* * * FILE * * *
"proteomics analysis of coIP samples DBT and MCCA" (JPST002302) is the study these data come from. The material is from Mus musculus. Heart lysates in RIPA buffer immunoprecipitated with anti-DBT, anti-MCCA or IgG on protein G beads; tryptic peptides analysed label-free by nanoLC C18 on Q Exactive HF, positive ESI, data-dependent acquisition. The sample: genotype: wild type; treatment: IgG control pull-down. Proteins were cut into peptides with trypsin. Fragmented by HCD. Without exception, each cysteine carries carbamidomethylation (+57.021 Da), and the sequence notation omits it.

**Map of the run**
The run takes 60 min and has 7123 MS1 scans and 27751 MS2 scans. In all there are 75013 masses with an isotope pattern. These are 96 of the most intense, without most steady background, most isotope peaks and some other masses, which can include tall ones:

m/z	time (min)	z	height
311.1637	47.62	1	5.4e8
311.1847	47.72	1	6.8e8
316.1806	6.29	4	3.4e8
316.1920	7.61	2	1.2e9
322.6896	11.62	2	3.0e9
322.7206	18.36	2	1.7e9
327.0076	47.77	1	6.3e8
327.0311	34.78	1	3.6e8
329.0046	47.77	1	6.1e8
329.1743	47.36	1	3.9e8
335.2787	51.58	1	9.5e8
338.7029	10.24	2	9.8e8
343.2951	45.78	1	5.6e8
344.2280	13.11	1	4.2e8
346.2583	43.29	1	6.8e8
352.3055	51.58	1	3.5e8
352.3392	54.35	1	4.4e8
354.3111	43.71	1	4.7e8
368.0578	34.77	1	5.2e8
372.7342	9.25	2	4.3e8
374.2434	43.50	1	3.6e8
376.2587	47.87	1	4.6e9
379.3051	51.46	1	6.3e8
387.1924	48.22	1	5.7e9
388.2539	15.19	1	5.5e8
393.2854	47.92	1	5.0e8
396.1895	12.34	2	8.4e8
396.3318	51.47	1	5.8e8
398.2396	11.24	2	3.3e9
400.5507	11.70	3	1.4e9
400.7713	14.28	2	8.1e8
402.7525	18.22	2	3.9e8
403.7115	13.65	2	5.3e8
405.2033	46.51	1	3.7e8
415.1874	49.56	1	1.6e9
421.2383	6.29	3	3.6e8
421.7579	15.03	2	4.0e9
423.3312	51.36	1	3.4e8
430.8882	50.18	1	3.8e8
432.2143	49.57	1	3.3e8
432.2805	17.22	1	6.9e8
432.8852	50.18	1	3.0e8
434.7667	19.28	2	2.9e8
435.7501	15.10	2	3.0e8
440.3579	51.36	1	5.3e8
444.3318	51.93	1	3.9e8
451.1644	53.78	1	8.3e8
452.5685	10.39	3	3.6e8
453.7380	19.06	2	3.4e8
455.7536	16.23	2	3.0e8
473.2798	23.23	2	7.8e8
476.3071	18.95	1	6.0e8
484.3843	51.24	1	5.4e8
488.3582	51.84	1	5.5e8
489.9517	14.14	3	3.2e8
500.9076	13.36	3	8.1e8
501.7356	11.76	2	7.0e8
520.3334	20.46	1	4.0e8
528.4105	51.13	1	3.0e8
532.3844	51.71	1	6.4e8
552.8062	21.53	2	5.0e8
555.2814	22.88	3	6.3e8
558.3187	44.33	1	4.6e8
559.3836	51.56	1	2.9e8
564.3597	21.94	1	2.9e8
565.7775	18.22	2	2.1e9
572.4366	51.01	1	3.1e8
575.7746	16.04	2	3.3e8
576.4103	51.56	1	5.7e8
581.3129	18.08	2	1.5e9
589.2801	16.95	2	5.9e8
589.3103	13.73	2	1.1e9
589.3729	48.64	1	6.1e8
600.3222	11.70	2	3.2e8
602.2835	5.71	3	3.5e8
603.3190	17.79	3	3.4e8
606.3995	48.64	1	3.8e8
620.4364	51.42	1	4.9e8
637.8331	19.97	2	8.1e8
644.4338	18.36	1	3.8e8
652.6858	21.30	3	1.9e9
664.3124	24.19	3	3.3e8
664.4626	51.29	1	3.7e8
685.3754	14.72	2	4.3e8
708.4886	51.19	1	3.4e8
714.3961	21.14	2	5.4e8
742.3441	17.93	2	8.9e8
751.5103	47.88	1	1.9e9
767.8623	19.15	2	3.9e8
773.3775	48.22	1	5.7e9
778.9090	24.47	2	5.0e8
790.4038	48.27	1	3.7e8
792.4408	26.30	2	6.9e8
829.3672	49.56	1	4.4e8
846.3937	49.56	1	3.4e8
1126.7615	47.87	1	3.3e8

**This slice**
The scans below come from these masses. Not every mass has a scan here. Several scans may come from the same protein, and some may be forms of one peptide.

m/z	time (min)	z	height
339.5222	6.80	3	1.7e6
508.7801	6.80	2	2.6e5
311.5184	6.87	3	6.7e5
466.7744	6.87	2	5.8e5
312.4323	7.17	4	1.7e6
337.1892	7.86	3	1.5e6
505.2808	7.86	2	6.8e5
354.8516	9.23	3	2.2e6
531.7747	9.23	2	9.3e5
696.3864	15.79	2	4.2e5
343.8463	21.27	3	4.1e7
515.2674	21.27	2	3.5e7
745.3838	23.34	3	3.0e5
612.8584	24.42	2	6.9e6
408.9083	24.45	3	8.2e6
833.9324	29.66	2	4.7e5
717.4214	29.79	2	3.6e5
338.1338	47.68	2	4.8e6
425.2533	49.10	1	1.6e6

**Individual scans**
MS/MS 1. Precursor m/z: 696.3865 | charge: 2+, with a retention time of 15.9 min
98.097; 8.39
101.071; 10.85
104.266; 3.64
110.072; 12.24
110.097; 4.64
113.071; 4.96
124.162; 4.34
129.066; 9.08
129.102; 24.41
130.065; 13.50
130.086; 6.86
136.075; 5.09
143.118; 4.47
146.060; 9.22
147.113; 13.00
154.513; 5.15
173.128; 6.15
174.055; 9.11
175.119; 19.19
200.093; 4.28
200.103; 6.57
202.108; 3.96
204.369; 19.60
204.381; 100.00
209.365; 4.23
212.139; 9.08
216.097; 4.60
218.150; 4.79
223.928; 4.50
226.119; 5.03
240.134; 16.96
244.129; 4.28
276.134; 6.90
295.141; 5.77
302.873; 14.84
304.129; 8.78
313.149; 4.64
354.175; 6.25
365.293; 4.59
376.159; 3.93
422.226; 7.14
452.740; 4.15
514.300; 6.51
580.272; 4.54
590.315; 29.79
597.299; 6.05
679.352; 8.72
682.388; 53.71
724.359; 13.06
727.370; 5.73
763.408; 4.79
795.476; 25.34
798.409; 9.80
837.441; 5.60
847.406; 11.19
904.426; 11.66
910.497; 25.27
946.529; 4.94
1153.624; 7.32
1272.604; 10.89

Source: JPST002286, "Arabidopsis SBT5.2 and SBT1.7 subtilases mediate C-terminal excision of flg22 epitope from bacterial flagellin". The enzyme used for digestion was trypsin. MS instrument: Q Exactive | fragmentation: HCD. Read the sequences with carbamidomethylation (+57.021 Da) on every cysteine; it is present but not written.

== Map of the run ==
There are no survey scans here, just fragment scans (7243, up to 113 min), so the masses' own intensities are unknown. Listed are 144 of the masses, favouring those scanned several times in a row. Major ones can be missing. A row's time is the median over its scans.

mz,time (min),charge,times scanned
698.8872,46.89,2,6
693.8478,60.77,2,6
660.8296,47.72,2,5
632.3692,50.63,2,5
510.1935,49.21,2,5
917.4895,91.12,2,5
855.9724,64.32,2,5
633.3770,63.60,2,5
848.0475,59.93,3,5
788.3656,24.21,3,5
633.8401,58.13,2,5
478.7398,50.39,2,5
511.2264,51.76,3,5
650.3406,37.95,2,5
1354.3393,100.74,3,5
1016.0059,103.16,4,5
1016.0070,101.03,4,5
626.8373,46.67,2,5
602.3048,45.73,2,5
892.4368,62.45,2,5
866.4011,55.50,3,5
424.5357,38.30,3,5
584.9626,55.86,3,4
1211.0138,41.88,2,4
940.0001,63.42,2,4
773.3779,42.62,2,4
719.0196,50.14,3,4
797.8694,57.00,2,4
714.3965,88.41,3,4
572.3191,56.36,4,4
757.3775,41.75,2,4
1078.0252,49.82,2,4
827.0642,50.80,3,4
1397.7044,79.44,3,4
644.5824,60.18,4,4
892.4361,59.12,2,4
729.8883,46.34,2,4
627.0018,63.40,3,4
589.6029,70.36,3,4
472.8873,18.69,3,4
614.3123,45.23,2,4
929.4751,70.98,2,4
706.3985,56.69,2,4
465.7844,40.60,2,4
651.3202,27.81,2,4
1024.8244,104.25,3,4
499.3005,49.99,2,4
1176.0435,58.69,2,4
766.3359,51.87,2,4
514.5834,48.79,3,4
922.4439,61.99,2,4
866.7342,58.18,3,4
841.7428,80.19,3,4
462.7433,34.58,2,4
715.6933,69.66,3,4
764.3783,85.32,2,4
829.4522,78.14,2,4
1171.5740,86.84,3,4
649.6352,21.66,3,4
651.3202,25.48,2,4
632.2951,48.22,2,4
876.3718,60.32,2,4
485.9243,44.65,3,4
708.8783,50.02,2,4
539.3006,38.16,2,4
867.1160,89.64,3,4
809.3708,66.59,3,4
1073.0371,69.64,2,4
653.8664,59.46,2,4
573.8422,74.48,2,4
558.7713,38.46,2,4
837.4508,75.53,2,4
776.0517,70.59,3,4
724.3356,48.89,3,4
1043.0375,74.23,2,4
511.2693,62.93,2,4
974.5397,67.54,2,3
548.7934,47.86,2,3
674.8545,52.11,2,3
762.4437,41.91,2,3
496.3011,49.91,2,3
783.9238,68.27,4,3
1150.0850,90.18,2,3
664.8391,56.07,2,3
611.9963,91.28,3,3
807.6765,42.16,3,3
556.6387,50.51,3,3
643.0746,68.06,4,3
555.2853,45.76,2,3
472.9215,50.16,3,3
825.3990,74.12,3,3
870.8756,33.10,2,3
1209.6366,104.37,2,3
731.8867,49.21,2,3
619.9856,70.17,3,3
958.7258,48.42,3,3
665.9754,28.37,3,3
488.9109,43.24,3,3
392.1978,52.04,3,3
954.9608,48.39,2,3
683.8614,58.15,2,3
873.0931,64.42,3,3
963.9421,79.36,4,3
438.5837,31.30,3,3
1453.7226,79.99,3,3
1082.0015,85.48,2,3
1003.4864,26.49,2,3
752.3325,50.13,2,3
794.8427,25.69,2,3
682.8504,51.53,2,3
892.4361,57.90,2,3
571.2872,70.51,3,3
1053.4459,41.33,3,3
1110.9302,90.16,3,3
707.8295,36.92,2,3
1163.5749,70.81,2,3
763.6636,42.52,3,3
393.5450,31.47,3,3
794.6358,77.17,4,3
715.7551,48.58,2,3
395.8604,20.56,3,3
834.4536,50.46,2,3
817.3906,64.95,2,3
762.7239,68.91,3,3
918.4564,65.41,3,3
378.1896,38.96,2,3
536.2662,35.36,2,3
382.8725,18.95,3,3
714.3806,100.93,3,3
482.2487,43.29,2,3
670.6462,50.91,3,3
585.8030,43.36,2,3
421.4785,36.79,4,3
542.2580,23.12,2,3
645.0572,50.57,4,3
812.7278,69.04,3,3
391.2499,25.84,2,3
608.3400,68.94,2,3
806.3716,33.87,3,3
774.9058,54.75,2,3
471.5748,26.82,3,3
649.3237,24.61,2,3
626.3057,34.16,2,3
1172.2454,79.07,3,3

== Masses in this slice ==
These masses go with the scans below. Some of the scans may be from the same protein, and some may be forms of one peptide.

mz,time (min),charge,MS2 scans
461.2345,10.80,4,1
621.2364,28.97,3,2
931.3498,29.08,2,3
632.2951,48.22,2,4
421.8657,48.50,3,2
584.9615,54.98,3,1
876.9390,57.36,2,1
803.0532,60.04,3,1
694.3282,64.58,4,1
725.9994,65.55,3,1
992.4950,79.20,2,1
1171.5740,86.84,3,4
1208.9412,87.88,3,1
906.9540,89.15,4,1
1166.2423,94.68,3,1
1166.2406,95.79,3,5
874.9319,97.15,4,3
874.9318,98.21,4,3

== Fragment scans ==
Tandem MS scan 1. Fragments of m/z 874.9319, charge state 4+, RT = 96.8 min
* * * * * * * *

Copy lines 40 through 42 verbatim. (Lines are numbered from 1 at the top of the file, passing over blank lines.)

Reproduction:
421.2383	6.29	3	3.6e8
421.7579	15.03	2	4.0e9
423.3312	51.36	1	3.4e8